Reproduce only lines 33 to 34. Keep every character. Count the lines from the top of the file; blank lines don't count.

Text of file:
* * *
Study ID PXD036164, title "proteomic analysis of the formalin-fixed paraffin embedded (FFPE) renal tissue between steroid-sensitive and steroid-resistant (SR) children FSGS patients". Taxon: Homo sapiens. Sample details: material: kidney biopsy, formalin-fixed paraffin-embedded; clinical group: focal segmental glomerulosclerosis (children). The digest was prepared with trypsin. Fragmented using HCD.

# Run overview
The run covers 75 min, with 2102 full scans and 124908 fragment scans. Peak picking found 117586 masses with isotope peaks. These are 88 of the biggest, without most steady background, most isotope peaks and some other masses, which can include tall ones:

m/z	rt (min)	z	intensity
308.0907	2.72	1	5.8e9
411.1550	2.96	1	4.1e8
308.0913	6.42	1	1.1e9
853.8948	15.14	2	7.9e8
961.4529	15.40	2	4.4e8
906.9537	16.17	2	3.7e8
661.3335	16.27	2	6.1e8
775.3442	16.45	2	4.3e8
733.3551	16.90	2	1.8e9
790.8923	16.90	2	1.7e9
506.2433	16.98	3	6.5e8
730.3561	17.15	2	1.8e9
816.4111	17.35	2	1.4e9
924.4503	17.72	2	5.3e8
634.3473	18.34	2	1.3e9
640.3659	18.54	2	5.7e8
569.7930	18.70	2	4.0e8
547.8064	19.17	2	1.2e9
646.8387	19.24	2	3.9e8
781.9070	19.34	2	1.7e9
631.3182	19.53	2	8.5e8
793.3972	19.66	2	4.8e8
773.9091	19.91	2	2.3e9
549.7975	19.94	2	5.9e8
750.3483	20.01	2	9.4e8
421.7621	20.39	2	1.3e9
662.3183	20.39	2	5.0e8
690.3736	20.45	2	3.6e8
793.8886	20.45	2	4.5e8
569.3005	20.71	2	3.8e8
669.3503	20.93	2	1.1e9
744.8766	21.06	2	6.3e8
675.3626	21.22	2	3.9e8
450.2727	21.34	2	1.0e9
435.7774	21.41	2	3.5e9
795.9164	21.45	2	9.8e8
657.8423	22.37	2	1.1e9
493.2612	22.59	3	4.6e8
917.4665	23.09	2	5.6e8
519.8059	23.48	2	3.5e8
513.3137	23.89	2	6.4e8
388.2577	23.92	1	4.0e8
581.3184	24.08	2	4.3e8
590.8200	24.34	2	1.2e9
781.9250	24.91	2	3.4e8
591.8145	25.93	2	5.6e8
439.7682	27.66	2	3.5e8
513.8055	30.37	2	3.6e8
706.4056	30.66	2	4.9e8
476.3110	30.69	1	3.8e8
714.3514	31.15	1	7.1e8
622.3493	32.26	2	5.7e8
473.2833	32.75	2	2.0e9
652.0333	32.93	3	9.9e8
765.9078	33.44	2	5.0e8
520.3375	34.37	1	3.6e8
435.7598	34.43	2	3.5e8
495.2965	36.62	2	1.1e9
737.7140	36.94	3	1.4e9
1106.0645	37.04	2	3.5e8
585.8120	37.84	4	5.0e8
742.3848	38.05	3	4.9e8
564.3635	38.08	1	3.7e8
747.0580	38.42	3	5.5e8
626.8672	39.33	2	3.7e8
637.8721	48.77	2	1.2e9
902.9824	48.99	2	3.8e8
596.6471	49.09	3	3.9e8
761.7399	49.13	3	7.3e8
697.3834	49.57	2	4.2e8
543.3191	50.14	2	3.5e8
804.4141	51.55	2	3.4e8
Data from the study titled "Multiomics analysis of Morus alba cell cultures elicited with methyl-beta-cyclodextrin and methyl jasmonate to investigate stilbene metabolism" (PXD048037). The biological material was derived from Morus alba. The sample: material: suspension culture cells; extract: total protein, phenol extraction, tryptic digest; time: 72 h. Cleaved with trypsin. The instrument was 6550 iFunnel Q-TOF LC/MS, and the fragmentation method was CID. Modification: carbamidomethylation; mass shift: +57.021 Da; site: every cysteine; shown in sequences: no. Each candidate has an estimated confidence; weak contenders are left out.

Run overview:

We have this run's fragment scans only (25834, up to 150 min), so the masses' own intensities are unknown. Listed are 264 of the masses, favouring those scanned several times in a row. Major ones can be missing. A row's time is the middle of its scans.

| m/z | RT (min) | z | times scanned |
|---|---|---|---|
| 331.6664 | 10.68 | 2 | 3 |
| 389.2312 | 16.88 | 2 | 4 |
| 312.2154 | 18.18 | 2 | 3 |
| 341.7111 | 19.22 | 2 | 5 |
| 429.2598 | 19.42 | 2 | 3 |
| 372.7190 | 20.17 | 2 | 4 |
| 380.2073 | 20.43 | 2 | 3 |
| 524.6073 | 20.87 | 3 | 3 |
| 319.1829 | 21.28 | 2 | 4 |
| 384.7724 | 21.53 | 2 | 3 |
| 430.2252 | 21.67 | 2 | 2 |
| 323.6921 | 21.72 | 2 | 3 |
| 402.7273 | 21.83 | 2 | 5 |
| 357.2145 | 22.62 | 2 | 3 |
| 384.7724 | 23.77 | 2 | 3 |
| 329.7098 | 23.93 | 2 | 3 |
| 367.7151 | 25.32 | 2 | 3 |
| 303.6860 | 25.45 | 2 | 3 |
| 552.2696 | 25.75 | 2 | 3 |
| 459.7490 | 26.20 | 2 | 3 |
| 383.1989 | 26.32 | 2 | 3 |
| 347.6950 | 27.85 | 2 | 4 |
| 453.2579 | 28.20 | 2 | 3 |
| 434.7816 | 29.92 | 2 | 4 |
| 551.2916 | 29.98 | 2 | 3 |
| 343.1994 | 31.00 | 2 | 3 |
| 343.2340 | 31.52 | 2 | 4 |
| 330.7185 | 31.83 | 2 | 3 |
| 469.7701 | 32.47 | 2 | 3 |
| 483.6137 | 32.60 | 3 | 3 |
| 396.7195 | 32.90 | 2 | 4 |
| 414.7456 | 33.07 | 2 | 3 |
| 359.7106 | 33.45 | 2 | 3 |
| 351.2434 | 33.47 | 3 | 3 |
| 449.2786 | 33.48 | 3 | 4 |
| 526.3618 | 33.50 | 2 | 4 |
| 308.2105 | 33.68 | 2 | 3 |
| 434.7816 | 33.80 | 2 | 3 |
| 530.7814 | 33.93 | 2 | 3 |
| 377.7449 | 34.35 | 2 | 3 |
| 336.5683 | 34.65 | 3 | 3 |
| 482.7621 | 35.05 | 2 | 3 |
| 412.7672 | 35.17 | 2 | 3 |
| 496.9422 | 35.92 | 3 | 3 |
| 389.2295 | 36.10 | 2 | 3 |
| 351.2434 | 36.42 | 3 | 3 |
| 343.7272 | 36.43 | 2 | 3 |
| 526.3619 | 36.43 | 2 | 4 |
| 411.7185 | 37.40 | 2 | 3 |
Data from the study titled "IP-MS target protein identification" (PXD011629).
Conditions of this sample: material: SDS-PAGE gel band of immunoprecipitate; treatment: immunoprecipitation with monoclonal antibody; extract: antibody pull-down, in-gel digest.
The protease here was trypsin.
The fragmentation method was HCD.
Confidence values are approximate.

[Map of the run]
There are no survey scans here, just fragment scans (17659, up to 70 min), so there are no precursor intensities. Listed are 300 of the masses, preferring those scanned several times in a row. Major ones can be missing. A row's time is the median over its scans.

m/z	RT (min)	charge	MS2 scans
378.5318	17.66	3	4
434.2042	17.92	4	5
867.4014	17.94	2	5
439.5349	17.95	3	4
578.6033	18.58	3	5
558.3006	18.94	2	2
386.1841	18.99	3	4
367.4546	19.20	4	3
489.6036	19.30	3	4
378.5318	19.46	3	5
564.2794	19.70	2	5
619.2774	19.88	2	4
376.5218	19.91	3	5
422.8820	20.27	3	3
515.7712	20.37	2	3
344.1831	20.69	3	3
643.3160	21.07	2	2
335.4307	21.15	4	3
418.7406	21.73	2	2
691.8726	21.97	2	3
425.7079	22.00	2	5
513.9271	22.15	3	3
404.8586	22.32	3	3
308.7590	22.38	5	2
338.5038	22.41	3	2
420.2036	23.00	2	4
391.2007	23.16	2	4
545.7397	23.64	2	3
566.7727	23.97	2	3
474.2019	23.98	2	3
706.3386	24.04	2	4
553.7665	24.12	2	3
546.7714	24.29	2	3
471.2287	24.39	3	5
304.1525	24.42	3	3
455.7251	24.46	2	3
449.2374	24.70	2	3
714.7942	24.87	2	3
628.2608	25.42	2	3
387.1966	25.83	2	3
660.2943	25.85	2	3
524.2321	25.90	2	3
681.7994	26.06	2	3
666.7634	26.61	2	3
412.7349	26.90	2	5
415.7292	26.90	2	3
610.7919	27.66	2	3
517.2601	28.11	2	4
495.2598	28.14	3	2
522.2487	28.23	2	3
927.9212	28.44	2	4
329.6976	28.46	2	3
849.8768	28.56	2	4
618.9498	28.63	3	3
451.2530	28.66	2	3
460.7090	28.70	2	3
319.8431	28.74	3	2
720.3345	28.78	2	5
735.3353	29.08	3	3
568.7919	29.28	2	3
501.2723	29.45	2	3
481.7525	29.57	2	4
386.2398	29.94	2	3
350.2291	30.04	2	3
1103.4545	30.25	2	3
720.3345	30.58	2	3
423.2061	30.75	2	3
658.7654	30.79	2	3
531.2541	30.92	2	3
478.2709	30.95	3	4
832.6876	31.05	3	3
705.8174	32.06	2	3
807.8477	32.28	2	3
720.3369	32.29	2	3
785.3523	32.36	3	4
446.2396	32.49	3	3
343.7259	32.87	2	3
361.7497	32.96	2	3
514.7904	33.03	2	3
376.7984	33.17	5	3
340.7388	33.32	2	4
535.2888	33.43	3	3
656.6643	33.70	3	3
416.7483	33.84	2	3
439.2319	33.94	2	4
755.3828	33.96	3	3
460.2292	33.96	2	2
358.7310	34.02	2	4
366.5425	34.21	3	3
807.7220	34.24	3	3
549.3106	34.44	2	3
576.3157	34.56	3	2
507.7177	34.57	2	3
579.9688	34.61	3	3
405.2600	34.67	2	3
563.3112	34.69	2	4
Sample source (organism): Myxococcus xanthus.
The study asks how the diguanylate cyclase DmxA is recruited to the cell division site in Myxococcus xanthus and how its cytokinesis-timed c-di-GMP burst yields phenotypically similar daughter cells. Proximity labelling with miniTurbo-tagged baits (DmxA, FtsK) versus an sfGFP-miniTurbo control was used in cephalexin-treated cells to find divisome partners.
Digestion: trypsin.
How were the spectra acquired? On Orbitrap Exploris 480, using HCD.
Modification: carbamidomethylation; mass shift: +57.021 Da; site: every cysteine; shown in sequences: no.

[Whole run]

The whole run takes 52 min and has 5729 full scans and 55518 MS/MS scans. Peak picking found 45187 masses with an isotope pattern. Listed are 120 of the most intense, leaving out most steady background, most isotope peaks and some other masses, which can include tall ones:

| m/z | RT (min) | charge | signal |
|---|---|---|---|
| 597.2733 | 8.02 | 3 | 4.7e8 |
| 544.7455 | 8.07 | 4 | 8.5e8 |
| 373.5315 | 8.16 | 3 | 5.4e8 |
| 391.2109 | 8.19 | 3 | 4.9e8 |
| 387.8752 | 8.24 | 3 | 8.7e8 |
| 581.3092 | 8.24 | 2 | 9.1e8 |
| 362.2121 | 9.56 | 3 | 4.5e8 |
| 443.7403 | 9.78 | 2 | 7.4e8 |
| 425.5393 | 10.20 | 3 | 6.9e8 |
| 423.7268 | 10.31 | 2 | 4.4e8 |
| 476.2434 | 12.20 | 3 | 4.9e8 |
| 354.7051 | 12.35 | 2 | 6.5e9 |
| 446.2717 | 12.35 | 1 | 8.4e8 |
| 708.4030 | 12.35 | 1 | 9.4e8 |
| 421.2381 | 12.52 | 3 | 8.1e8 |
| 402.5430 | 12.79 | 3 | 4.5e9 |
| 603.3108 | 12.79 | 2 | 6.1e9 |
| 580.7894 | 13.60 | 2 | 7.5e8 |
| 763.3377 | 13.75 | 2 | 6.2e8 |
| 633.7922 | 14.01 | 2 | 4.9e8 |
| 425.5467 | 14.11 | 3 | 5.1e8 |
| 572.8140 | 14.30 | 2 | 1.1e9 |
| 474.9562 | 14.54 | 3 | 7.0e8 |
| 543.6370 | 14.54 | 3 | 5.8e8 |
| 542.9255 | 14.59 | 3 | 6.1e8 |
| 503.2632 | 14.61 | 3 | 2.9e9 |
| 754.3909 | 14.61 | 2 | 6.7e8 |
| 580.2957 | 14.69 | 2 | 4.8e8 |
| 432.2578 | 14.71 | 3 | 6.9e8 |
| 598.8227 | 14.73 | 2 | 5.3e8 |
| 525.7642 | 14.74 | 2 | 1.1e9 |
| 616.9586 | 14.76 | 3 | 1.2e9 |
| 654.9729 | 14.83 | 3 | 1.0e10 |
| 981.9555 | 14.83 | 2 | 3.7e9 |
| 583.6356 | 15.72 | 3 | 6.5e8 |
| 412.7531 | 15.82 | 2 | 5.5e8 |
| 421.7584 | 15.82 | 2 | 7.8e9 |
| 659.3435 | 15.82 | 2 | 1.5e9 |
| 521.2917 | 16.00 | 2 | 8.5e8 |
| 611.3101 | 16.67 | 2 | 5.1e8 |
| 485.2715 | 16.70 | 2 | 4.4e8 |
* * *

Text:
793.8886	20.45	2	4.5e8
569.3005	20.71	2	3.8e8